Bernhard, Thomas

Thomas Bernhard, Austrian author and playwright, 1931-1989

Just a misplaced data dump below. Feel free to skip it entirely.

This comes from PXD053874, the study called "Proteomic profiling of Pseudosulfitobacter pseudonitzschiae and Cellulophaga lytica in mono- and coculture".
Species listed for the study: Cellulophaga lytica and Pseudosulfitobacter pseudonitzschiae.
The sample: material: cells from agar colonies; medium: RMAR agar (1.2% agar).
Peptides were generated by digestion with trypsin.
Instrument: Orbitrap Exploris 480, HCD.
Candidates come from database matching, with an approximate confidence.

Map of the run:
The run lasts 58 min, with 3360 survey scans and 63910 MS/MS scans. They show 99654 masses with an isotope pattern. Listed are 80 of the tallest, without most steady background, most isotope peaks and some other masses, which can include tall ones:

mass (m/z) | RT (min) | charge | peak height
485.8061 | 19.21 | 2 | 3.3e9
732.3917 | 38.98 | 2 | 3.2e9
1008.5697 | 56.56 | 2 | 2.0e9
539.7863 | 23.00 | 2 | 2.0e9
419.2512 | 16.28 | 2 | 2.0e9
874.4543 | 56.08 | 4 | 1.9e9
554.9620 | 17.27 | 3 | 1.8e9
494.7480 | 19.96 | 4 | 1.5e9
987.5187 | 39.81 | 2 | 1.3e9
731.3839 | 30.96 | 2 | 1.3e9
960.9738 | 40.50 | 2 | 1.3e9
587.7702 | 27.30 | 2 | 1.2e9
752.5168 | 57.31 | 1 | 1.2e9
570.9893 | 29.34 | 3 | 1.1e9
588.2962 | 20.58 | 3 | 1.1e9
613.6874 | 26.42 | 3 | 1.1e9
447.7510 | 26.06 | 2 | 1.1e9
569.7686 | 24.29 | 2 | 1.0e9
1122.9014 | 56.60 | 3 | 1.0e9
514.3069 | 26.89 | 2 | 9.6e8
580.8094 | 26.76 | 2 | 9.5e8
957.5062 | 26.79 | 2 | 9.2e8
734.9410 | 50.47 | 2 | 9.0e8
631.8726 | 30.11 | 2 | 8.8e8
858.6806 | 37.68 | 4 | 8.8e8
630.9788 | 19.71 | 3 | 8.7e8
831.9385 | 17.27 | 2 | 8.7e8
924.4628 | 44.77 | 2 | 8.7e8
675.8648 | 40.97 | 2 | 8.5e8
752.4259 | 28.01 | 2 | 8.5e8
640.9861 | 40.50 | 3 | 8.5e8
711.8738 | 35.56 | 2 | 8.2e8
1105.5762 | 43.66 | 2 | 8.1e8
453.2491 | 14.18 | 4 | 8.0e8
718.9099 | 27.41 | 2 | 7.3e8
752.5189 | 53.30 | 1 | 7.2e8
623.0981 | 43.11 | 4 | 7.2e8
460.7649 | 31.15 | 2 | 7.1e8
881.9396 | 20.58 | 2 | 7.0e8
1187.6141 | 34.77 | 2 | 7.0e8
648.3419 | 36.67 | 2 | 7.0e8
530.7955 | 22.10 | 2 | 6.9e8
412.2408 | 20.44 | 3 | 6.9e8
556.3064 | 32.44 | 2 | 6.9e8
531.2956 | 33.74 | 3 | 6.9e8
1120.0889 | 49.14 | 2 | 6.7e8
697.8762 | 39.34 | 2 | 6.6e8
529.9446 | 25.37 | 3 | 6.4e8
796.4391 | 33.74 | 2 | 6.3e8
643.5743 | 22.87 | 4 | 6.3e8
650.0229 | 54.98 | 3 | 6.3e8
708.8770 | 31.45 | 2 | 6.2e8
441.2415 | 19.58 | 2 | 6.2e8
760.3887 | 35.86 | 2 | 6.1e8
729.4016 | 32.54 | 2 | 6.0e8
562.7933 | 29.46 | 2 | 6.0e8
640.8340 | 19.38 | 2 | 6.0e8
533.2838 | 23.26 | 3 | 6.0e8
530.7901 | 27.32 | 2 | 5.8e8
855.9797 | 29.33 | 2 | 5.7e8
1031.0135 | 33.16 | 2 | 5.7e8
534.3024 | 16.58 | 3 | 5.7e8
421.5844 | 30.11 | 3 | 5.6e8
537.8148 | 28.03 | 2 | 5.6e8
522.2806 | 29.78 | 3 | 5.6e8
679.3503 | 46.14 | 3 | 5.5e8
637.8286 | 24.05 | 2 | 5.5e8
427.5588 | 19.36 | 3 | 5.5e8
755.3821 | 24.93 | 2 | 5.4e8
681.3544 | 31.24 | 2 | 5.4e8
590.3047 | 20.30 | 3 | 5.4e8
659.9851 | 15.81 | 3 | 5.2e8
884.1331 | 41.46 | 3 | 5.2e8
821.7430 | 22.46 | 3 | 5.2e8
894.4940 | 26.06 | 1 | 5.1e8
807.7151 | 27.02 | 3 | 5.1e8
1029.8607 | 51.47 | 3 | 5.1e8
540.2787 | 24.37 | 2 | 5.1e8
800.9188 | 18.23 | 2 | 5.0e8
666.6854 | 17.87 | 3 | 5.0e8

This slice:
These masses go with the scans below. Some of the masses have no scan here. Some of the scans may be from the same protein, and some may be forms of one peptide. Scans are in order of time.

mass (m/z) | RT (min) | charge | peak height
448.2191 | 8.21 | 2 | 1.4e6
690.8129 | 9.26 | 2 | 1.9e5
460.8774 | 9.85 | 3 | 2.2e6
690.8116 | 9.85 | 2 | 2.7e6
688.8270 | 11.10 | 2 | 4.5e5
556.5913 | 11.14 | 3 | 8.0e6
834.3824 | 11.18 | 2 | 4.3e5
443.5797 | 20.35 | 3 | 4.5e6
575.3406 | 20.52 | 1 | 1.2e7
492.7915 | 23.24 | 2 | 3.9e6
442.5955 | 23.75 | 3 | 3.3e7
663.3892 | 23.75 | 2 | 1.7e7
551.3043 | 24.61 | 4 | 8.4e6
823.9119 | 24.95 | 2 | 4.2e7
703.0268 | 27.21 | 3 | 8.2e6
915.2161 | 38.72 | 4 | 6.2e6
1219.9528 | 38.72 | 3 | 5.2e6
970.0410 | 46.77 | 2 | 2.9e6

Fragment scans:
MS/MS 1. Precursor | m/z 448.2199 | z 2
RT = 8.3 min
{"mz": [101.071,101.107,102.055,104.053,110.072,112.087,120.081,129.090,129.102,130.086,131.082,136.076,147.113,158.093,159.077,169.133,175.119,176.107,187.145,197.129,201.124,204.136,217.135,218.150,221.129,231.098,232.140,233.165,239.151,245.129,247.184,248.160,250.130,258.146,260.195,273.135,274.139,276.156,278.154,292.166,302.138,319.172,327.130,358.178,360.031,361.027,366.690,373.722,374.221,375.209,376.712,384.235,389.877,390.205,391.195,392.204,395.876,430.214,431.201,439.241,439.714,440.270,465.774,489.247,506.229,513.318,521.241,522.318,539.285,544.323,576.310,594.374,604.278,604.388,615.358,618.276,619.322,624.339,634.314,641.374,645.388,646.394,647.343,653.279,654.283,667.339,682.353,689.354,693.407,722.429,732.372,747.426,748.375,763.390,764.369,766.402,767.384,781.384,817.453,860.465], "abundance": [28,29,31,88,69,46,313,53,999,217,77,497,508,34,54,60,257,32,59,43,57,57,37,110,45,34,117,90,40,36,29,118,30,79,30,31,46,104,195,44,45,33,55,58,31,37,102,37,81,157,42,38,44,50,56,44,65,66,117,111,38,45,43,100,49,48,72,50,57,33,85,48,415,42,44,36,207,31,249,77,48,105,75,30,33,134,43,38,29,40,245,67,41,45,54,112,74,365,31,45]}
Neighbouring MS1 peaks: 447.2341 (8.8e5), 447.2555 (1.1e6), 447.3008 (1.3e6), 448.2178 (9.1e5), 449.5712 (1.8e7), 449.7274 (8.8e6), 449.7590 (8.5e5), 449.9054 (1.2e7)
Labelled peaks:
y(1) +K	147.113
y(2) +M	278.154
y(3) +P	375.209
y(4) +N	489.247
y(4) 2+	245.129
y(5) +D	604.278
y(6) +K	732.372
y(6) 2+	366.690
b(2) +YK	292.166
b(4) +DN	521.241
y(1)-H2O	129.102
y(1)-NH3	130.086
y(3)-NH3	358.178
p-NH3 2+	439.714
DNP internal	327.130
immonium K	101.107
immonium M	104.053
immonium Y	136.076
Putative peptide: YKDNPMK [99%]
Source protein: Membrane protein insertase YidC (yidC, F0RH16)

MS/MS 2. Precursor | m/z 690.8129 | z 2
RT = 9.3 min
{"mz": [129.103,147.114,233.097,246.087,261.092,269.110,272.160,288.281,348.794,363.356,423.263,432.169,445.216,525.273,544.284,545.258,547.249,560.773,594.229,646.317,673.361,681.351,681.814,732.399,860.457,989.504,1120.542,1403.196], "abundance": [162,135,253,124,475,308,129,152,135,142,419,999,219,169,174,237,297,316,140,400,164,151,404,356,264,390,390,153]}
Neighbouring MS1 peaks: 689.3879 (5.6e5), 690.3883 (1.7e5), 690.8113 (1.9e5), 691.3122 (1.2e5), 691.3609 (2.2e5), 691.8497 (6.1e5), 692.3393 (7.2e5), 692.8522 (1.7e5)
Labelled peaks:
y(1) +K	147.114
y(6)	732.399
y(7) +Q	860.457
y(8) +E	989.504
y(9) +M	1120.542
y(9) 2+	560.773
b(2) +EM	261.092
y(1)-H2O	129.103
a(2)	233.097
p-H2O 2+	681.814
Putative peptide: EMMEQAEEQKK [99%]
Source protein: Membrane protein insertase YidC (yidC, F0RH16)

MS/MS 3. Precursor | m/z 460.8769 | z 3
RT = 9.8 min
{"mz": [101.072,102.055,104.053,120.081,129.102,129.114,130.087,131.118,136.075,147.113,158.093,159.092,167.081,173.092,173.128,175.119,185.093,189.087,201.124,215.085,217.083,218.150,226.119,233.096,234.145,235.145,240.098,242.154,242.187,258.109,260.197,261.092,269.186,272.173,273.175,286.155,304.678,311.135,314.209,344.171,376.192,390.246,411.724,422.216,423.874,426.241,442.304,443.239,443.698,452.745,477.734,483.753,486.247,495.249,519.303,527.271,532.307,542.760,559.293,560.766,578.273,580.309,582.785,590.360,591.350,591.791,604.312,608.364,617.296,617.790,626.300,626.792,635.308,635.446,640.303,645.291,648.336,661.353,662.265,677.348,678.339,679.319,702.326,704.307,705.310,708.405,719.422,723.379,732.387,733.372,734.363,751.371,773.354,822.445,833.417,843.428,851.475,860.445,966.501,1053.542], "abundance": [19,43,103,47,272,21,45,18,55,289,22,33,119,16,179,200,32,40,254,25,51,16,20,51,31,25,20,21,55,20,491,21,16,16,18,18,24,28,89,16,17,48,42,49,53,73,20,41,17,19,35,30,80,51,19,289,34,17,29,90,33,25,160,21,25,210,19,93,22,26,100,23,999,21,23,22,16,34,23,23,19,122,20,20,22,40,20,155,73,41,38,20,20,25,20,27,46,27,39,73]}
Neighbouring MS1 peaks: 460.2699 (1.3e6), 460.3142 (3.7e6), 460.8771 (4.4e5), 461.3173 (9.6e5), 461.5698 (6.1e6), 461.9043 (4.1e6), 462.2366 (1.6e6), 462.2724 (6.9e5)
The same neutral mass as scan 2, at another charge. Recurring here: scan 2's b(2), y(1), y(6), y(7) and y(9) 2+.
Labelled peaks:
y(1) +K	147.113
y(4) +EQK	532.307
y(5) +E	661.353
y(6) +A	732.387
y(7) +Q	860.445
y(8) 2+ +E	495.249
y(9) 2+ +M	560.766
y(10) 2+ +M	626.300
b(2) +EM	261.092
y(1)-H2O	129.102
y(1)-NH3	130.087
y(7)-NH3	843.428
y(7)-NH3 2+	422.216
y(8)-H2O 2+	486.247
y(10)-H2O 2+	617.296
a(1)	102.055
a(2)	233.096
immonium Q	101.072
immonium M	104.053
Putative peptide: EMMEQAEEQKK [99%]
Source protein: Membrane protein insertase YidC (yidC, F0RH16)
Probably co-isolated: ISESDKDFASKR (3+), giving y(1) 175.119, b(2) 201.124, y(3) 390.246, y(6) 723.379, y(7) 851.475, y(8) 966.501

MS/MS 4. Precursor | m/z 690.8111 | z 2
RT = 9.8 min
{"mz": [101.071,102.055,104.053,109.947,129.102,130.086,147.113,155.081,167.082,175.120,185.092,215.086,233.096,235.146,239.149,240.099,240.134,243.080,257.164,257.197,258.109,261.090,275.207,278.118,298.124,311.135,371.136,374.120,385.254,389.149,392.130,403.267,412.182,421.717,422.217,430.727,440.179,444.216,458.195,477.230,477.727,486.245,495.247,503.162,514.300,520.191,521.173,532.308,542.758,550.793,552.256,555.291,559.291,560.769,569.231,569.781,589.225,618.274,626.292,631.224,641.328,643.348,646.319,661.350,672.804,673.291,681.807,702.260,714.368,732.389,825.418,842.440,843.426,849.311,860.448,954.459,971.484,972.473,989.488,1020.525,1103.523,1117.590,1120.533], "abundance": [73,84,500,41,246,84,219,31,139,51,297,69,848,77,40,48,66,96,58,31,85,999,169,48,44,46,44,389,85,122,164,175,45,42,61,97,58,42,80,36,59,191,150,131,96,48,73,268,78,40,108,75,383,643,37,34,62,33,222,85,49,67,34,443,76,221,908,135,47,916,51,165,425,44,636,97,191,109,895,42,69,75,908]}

Bernhard, whose body of work has been called "the most significant literary achievement since World War II," is widely considered to be one of the most important German-speaking authors of the postwar era. Often criticized in Austria as a "Nestbeschmutzer" (one who dirties his own nest) for his critical views, Bernhard was highly acclaimed abroad. His work is most influenced by the feeling of being abandoned and by his incurable illness, which caused him to see death as the ultimate essence of existence. His work typically features loners' monologues explaining, to a rather silent listener, his views on the state of the world, often with reference to a concrete situation.